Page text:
About Us

History

emblem of the Lighted SchoolhouseIn 1912 the Division of Municipal Recreation and Adult Education of the Milwaukee Public Schools was formed as a result of a law passed by the Wisconsin Legislature which permitted school boards to use school facilities for adult evening classes, vocational schools, reading rooms, clubs, and accommodations to meet the needs of the entire community. Milwaukee then became known as the "City of the Lighted Schoolhouse," thus establishing community-based education.

By 1934, weaving centers were created all over the city, mostly in the public schools. These centers eventually consolidated, forming a single All-City Weaving Studio located at Wisconsin Avenue School. Looms at the studio were created by workers from the Works Progress Administration (WPA) and it was run by the MPS Recreation Department. Arts and crafts flourished during those years and the Weaving Studio was the largest in the Midwest, with 64 looms in operation.

During the late 1980's, Wisconsin Avenue School needed the space occupied by the Weaving Studio, so it was moved to Lincoln Center's lower level. the educational climate started to change in the late 1980's as well. Monetary support dwindled for classes which dealt with personal growth and emphasis switched to classes that focused on providing people with a means of income. Soon weaving classes were not advertised or listed in the Recreation Guide.

Alice Bertschy Kadish - Benefactor

Alice at her loomKadish had been a kindergarten teacher for MPS.  She started weaving at Wisconsin Avenue School in the 1970's, after retirement. A remarkable woman, she was also an avid traveler. She and her husband had established the Halbert and Alice Kadish Foundation. Upon Halbert's death, Alice continued as a benefactor to Milwaukee by supporting the UWM Science Brown Bag program, the COA Youth and Family Centers, the Boys and Girls Clubs, the Milwaukee County Zoo, and the Betty Brinn Children's Museum, just to name a few.

Alice soon became deeply involved in the weaving program. She began paying a teacher and took over managing the Studio program. Her interest, enthusiasm and sheer will power paid off. The program continued and attracted more students. Alice would visit the teachers in the school and encourage them to tour the Studio with their students. She also actively generated an independent learning program in weaving for two interested students.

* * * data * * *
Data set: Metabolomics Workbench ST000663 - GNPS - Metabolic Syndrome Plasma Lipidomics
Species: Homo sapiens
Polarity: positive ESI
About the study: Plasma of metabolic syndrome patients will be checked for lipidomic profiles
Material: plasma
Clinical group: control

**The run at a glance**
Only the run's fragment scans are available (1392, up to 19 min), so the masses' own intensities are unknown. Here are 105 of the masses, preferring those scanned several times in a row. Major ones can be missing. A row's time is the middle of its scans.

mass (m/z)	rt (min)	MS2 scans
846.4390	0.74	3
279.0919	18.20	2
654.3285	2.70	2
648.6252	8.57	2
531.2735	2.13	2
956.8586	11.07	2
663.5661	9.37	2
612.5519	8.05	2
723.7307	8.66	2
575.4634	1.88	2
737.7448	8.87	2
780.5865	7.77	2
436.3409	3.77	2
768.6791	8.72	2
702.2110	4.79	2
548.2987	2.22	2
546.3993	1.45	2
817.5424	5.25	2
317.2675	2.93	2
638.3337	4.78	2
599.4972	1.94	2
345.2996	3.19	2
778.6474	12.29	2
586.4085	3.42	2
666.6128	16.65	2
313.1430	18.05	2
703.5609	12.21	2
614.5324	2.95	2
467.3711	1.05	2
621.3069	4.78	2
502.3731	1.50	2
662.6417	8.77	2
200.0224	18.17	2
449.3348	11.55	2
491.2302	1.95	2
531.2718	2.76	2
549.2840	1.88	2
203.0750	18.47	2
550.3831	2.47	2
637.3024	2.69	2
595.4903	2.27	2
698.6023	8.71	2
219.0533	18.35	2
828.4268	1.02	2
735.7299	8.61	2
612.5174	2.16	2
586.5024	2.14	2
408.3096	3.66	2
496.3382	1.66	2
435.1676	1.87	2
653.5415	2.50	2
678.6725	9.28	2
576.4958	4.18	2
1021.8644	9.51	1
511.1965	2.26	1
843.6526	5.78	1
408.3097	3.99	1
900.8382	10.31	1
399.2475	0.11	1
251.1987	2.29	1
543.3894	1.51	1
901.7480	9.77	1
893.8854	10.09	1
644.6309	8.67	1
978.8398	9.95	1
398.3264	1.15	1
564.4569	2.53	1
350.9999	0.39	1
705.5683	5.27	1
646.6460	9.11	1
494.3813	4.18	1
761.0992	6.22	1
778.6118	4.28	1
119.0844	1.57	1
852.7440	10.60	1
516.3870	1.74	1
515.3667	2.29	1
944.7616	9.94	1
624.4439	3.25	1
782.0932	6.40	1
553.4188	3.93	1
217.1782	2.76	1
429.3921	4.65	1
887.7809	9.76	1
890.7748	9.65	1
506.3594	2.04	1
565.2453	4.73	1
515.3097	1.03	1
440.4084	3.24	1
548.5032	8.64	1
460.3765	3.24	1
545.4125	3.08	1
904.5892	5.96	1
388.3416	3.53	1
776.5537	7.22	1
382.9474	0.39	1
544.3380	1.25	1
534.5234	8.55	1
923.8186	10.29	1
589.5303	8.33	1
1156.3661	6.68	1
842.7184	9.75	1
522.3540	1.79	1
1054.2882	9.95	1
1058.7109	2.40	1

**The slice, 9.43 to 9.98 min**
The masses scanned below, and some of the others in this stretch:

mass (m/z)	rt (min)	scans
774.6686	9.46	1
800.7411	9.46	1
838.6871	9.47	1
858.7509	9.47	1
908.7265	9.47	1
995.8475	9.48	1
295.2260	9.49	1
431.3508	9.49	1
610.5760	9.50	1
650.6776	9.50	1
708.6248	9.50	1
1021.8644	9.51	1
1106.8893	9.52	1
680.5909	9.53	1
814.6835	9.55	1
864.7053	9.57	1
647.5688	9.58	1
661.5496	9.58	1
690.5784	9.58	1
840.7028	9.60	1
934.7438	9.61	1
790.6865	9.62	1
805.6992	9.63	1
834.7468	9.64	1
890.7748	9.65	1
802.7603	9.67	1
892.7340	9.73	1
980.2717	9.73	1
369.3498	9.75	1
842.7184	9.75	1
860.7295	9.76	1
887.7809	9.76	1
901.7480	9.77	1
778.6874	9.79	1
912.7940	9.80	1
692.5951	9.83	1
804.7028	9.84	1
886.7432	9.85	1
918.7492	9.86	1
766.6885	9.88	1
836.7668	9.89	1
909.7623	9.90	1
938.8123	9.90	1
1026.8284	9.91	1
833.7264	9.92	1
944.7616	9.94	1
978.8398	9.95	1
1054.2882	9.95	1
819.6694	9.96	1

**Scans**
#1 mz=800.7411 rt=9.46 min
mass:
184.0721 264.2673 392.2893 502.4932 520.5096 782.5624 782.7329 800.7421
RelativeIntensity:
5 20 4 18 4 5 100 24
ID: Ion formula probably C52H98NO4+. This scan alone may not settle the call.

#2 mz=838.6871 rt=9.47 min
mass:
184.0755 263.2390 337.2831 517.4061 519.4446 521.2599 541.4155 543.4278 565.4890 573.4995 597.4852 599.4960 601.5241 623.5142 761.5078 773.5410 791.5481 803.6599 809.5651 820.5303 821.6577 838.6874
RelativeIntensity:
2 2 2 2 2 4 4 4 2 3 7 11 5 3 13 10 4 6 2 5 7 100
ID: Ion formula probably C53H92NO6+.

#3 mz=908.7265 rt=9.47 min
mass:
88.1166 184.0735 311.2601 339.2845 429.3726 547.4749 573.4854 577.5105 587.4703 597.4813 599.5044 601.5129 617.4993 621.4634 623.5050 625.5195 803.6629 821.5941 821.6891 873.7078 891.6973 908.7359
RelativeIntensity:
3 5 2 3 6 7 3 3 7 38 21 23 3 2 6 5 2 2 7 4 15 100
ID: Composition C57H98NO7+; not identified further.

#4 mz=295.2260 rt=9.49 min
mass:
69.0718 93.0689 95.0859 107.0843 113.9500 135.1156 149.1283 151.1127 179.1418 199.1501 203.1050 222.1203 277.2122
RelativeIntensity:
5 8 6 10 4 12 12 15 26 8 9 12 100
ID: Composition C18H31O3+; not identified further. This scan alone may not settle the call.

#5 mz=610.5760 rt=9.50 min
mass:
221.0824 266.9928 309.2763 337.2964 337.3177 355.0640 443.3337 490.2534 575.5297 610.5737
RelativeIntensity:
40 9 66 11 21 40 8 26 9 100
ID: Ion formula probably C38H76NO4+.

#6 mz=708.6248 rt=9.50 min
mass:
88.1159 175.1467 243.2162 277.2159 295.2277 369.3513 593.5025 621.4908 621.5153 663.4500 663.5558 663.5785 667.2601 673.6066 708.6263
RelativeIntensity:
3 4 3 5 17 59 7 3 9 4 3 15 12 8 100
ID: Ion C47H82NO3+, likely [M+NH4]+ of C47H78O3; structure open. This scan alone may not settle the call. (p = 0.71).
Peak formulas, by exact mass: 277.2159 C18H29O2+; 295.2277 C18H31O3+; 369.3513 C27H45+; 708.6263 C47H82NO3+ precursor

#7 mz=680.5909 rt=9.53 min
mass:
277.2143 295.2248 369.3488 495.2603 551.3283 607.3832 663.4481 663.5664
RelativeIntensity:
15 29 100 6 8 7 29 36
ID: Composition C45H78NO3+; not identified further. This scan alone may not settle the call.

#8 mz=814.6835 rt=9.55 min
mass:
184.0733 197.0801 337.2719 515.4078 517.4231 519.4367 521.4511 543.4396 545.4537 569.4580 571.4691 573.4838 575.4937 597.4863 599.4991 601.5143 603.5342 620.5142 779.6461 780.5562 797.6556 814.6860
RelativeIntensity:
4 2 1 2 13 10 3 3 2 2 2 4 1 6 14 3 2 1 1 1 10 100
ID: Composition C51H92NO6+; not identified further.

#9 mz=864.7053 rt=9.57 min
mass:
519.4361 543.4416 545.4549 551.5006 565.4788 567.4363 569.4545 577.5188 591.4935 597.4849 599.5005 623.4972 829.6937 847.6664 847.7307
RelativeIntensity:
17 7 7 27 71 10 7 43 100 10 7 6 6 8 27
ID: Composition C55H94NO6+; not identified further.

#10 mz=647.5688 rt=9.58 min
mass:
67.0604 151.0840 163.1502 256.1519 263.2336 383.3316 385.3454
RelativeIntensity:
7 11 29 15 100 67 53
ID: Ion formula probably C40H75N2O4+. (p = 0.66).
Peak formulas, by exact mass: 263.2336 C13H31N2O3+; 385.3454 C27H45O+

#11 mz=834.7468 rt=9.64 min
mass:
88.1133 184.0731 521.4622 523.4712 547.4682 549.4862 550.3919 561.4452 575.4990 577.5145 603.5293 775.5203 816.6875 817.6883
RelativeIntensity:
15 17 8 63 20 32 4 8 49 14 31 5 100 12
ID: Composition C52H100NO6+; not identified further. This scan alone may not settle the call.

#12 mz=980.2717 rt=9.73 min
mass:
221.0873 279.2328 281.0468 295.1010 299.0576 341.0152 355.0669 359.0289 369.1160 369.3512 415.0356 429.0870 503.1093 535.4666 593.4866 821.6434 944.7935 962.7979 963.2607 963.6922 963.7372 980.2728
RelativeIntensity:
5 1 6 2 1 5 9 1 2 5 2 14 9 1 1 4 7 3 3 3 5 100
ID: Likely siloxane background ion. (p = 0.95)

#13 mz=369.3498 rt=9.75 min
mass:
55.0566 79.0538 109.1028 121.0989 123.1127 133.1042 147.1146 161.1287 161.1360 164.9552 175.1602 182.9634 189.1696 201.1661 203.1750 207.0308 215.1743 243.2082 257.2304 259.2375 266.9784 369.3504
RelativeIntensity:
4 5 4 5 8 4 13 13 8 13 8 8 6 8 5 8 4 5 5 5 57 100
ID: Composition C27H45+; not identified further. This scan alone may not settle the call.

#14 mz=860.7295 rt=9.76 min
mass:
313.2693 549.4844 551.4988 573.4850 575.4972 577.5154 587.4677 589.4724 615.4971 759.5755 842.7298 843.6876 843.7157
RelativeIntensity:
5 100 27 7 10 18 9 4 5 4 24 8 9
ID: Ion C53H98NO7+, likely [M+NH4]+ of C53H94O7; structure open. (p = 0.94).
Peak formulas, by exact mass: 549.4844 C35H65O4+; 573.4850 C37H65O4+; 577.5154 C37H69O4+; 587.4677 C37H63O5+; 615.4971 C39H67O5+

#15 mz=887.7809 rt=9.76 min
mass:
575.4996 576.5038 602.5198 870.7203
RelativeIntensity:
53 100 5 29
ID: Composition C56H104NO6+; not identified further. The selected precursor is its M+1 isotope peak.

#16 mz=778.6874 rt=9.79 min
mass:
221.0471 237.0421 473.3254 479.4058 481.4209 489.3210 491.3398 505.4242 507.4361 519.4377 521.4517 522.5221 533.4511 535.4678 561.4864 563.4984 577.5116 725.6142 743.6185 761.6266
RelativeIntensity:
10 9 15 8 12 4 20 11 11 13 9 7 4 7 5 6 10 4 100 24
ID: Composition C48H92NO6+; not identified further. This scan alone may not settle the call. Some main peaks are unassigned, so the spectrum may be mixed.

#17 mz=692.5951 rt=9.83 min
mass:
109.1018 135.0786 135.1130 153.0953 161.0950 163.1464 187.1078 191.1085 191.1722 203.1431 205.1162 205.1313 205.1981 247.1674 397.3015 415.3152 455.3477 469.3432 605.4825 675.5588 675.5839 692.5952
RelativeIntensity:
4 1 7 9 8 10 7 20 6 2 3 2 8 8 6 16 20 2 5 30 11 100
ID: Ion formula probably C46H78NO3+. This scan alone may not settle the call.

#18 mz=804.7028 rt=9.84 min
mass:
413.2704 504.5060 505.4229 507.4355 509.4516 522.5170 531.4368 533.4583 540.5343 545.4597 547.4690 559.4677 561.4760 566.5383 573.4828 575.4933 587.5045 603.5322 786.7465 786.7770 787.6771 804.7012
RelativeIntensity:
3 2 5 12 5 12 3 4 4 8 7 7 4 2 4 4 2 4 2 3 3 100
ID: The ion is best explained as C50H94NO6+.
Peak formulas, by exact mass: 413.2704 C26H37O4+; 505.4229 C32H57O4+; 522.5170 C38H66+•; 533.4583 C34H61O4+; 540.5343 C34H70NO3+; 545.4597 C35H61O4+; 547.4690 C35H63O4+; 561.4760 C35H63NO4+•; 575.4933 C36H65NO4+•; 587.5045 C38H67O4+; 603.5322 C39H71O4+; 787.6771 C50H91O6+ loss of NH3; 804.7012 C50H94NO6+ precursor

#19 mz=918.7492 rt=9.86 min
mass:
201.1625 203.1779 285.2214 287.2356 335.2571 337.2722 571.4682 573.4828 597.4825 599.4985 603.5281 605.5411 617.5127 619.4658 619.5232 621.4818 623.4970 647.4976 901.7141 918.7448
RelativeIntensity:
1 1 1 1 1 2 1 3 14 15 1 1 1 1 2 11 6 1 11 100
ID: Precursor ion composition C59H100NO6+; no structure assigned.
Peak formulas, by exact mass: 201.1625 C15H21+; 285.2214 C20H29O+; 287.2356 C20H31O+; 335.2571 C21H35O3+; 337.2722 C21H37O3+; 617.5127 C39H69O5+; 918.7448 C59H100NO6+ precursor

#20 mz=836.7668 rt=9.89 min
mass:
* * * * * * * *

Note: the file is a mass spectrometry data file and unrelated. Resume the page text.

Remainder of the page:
Alice wanted weaving in Milwaukee to survive and flourish. She frequently talked about how the program could be sustained when she was no longer with the studio members and got us to begin thinking about the future. When Alice passed away, her family informed us that they would like to work with us to ensure that Alice's wishes to provide weaving with a permanent home were realized. A temporary site was established for the weaving program at Burnham Field House for our fall, winter and spring classes. During the summer, we packed our looms away to provide space for the children's programs.

Continuing work to find a site, generous funding provided by the family Foundation, and subsequent approval by the Milwaukee School Board led to the selection of a large site on the lower level of Gaenslen School which could be remodeled and serve as a permanent location.

After more than a year of planning and remodeling, a dedication ceremony was held and the new facility was officially opened for classes in May of 2000. We had truly created a weaving center for Milwaukee via a collaborative arrangement with MPS Gaenslen School, MPS Recreation, Wisconsin Handweaver' Inc., the Studio Weavers and the Kadish Foundation. The Alice Bertschy Kadish Memorial Weaving Center exists to make weaving and fiber arts education available to people of all ages.

The Center - A Place Where Artists Can Weave Their Dreams

view of the south end of the weaving studioThe ABK Weaving Center is located on the lower level of Gaenslen School and is accessible by both elevator and stairs. We are a fully-equipped weaving studio run almost totally by a staff of volunteers, many of whom are from the Wisconsin Handweavers' organization (WHI). In addition to classes, the Center has developed and participated in outreach programs at Gaenslen School, as well as other schools in the area. You will find our volunteers out at the Wisconsin State Fair, as well as demonstrating and educating the public at cultural programs around the Milwaukee community. Other programs include exhibitions and sales at various venues in the area as well as fiber arts displays.

Our Center houses many of the original records and books from the old Weaving Studio as well as the WHI Fiber Arts Library, which serves as a resource for inspiration and education. We currently have over 100 looms of various types and sizes including floor, table, rigid heddle, and inkle looms. We have, in addition to the Studio, a classroom area for classes, workshops and off-loom teaching such as dyeing and braiding. This area is also used for finishing projects woven on the looms.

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